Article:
- Full name Bradley Mark Emaus
- Born 03/28/1986 in Kalamazoo, MI
- Profile Ht.: 6'0" / Wt.: 205 / Bats: R / Throws: R
- School Tulane
- Debut 04/01/2011
Drafted in the 11th round (355th overall) by the Toronto Blue Jays in 2007 (signed for $100,000).
View Draft ReportTulane second baseman Brad Emaus and outfielder Warren McFadden figured to go in the first five rounds after earning all-star honors in the Cape Cod League last summer, but both have had disappointing seasons as Tulane collapsed in the second half of its season. Both had ankle injuries that didn't help their cause. Emaus is a gap hitter with the ability to make adjustments at the plate, but he doesn't fit a true position profile. Second base is his likely spot as a pro, but he's a slightly below-average runner who carries 210 pounds on his 6-foot frame, leading to concerns about his future range. He'd fit better defensively at third base and has enough arm strength to play there, but he doesn't have the home run power teams want in a corner infielder.
Organization Prospect Rankings
Emaus doesn't have a standout tool, but the Mets have a hole at second base and gave him a chance to fill it when they plucked him from the Blue Jays system in the major league Rule 5 draft in December. He's coming off the best season of his four-year pro career, having hit .290/.397/.476 with 15 homers and 81 walks between Double-A and Triple-A. Emaus' best skill is his ability to control the strike zone. He consistently works counts to his advantage, with the payoff of walks and doubles to the gaps. He has some home run power to his pull side and could hit as many as 15 longballs annually in the big leagues. The question with Emaus is whether he can be a big league starter at second or third base. He doesn't have ideal pop for the hot corner, where he has a decent arm and can make routine plays but is error-prone. He's more dependable at second base, though he lacks the quickness needed there. He's a well below-average runner but has good instincts on the bases. Per Rule 5 guidelines, the Mets must keep Emaus on their big league roster all season, or else put him on waivers and offer him back to Toronto.
An ankle injury slowed Emaus during his junior year at Tulane, causing him to slide to the 11th round of the 2007 draft. He made his full-season debut in high Class A in 2008 and impressed the Blue Jays with his allaround skills, then carried that over to big league spring training last year, hitting .306/.370/.694 in 49 at-bats. He couldn't continue his momentum in Double-A, however. Emaus has solid tools across the board but gets higher marks for his moxie and approach to the game. He has a consistent swing and can pepper the gaps. He has good plate discipline and puts together quality at-bats. He got overanxious at the plate last season and got away from his usual stroke, which contributed to his struggles. Emaus projects to hit 10-15 homers annually in the big leagues and could use more strength down the road. Though he has slightly below-average speed, he has good baserunning instincts. Emaus' defense is improving at second base after he played third base in his first pro summer. He turns double plays well and has plenty of arm for second base. He'll return to Double-A and try to get back on track in 2010.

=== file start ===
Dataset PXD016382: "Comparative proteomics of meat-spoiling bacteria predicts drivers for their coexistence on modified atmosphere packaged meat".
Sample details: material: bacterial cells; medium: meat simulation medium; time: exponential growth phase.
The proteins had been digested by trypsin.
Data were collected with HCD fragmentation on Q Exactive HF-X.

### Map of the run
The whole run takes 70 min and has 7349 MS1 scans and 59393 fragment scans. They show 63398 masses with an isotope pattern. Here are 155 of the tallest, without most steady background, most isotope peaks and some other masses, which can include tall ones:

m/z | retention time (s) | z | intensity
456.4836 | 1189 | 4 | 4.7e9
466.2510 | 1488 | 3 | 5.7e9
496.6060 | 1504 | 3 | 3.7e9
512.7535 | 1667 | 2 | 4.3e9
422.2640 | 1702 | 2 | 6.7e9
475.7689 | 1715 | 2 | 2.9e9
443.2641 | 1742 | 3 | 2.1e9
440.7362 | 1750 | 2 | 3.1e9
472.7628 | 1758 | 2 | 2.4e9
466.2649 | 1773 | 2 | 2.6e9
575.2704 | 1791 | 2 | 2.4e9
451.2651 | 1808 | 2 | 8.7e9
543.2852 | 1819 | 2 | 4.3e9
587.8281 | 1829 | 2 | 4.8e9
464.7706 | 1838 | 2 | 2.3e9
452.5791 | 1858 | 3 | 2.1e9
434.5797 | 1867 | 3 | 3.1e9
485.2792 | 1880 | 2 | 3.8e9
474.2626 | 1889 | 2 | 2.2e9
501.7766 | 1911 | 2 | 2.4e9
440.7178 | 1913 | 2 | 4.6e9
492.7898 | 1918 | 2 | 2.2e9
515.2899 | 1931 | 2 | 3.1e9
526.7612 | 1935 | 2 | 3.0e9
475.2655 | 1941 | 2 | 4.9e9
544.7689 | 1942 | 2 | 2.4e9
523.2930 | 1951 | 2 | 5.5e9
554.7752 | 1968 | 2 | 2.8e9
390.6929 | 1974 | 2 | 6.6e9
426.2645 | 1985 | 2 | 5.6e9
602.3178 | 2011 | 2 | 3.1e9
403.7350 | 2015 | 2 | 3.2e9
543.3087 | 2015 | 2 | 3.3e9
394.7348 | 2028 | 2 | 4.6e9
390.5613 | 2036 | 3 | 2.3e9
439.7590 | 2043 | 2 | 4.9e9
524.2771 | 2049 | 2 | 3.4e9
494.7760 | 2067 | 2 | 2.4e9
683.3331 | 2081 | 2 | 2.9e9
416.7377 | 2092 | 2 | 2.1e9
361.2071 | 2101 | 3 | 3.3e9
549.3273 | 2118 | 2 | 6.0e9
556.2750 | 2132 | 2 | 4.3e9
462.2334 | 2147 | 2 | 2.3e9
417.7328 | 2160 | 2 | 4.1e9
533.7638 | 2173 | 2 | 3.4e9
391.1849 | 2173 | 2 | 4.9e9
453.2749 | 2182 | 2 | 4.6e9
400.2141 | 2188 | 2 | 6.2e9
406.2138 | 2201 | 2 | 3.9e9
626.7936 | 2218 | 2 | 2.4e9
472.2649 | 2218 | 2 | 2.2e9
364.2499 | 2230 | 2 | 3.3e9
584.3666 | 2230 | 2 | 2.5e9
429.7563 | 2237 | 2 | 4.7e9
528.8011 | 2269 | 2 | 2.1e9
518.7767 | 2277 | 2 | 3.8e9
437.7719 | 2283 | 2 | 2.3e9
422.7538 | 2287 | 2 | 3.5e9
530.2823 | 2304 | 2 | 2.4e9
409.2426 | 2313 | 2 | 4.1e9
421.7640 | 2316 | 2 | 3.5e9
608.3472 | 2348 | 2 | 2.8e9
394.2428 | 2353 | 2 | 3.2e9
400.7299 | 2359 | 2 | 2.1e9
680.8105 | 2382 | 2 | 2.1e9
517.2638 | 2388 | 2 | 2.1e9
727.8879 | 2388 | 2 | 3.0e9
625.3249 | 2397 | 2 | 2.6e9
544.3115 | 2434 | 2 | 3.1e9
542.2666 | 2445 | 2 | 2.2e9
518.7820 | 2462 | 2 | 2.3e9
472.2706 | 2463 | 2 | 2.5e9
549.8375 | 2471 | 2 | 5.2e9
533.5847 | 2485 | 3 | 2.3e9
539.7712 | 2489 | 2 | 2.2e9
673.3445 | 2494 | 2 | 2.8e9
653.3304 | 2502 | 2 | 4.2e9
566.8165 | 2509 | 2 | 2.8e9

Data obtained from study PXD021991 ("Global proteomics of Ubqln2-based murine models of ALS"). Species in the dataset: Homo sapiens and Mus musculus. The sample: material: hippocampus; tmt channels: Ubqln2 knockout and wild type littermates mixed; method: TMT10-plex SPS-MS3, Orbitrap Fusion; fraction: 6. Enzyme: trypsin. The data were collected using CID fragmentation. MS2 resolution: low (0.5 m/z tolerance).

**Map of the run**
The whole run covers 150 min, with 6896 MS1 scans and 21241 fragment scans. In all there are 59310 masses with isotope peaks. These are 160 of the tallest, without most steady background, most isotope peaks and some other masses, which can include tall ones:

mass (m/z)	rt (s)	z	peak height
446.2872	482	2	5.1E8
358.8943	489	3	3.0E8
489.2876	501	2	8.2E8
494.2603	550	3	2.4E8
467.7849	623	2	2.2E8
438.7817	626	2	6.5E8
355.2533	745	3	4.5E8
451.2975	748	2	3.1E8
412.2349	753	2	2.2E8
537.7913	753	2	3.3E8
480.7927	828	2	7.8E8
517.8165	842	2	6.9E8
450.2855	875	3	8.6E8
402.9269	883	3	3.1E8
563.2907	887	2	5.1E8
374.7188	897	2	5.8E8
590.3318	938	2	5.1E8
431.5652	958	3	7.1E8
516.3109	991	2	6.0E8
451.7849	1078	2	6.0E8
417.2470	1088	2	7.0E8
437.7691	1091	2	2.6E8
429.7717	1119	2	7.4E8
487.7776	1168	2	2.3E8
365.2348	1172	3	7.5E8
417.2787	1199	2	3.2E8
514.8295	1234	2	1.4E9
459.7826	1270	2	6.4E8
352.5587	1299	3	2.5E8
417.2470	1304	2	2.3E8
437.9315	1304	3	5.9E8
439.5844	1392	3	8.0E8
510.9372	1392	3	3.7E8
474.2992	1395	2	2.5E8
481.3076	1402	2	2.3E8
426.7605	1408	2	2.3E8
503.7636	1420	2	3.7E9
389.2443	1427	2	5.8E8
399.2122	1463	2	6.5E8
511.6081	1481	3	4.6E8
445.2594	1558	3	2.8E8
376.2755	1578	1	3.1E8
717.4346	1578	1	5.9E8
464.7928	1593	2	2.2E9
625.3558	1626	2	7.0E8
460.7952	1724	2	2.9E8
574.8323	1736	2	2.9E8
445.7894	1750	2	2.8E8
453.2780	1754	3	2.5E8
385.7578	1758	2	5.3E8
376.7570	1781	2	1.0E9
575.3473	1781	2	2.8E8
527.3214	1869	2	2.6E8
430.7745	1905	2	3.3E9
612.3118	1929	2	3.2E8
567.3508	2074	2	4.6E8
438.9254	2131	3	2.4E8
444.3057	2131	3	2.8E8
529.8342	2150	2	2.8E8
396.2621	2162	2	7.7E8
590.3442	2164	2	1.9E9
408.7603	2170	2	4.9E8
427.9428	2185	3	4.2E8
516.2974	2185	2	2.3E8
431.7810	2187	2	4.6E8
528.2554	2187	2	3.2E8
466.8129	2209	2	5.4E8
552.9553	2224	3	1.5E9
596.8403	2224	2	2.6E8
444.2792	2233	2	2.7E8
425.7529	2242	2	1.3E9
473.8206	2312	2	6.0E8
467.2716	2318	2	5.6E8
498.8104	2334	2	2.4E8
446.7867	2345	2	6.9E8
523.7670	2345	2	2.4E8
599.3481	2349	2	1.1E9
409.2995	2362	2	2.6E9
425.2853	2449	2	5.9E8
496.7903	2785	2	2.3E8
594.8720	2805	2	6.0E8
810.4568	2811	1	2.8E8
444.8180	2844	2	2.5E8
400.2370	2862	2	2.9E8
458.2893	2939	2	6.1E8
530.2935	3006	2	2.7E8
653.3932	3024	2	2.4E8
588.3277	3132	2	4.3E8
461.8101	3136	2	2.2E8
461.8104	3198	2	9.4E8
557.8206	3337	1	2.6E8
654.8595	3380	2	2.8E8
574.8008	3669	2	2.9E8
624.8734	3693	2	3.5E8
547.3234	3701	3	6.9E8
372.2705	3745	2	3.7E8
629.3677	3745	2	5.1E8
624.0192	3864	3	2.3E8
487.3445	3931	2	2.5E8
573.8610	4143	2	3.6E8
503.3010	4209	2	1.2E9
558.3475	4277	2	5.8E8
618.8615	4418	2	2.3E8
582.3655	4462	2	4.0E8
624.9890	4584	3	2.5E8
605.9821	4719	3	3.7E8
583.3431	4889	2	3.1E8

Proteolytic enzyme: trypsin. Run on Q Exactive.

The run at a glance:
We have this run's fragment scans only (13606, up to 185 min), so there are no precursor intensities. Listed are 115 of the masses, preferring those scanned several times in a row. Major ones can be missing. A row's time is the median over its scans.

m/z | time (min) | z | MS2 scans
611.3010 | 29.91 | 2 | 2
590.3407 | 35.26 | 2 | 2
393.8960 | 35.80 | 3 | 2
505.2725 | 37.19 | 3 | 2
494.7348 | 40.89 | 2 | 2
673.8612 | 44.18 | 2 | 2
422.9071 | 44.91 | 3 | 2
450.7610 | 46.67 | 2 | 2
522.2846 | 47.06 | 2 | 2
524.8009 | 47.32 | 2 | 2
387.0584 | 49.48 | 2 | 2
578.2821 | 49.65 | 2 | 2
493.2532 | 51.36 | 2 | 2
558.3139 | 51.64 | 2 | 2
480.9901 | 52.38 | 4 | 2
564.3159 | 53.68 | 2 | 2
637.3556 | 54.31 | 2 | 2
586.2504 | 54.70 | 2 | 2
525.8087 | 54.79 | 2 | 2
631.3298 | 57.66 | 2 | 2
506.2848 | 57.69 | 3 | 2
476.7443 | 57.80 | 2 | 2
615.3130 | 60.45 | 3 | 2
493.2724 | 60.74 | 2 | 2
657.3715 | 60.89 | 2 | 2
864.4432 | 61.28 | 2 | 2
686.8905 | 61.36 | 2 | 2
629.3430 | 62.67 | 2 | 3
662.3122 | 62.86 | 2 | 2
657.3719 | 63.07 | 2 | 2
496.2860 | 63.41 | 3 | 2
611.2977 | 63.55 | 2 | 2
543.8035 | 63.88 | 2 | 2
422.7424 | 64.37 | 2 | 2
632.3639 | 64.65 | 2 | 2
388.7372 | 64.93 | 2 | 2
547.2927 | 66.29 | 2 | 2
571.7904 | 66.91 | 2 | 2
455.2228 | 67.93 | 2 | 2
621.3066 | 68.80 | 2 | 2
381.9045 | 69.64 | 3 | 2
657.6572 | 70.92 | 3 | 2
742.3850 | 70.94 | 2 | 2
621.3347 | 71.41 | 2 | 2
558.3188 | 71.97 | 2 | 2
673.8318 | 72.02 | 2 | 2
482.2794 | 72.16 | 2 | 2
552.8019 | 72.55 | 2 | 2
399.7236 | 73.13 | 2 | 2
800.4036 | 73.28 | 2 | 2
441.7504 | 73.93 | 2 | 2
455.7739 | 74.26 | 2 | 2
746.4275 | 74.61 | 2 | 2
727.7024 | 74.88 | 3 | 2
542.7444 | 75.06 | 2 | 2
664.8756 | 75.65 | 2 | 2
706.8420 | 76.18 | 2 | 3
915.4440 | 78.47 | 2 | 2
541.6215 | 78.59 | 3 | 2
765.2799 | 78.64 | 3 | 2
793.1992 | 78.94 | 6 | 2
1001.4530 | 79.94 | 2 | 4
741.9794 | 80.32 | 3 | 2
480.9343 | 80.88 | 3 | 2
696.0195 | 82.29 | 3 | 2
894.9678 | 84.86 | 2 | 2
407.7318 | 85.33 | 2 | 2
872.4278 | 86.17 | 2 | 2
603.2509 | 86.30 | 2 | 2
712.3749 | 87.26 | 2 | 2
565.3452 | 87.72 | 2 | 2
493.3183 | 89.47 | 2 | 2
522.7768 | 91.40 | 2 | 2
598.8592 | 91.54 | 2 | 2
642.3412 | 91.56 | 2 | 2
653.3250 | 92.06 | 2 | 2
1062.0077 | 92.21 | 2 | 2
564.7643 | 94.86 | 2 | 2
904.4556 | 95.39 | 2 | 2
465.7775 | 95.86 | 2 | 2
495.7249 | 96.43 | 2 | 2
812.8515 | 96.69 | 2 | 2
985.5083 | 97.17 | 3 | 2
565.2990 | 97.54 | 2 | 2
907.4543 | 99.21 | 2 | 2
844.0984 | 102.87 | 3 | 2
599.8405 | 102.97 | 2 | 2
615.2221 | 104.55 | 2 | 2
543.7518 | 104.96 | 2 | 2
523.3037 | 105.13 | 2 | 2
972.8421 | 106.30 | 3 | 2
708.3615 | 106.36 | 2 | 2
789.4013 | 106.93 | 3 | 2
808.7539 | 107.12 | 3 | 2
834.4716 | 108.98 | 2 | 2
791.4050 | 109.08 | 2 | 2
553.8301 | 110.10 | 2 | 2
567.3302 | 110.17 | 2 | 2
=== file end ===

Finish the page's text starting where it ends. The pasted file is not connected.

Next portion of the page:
A Cape Cod League all-star in 2006, Emaus fell to the 11th round of the 2007 draft after an ankle injury slowed him as a junior. He earned an Opening Day assignment to high Class A in 2008 and went on to surprise the Blue Jays with all facets of his game. He ranked sixth in the Florida State League with 49 extra-base hits. A gap hitter with a sturdy build and a short stroke to the ball, Emaus grinds out at-bats and already shows average hitting and power tools. His strong knowledge of the strike zone and his willingness to use all fields should help him refine his offensive potential. He has a strong arm. After playing mostly third base in his debut, Emaus shifted to second base, where he played as a college junior, and proved to be steady on double-play feeds and pivots, but a bit fringy overall in terms of range. He has slightly below-average speed, though he's a smart baserunner who stole 12 bases in 16 attempts in the FSL. Emaus has drawn comparisons with Ty Wigginton for his build, solid righthanded bat and ability to cover second and third base. After the season he headed to Hawaii Winter Baseball, where he played all over the infield while batting .333/.447/.494, and he will advance to Double-A in 2009.
Emaus figured to go in the first five rounds of the 2007 draft after earning all-star honors in the Cape Cod League in 2006. But an ankle injury contributed to a disappointing junior season in which he hit just .329 with five homers, and he dropped to the 11th round, where he signed for $100,000. He got healthy with short-season Auburn, and though he hit just .228 in his pro debut, he started to tap into his raw power with three homers in the Doubledays' successful playoff run. He missed much of instructional league when he went home for school. Emaus reminds the Blue Jays of Ty Wigginton, a grinder type who has good plate discipline, a sound, compact swing and no real position. He lacks the quickness for second base and the home run power for third base. With solid range and a strong arm, Emaus fits best at the hot corner or on an outfield corner. He's a below-average runner. Though it may take him time to develop because he lacks a standout tool, Emaus could surface as a major league reserve. He'll play in Class A during his first full pro season.
Best Tools List
- Rated Best Strike-Zone Discipline in the Toronto Blue Jays in 2011
- Rated Best Strike-Zone Discipline in the New York Mets in 2011
- Rated Best Strike-Zone Discipline in the Toronto Blue Jays in 2010
- Rated Best Strike-Zone Discipline in the Toronto Blue Jays in 2009
- Rated Best Defensive 2B in the Florida State League in 2008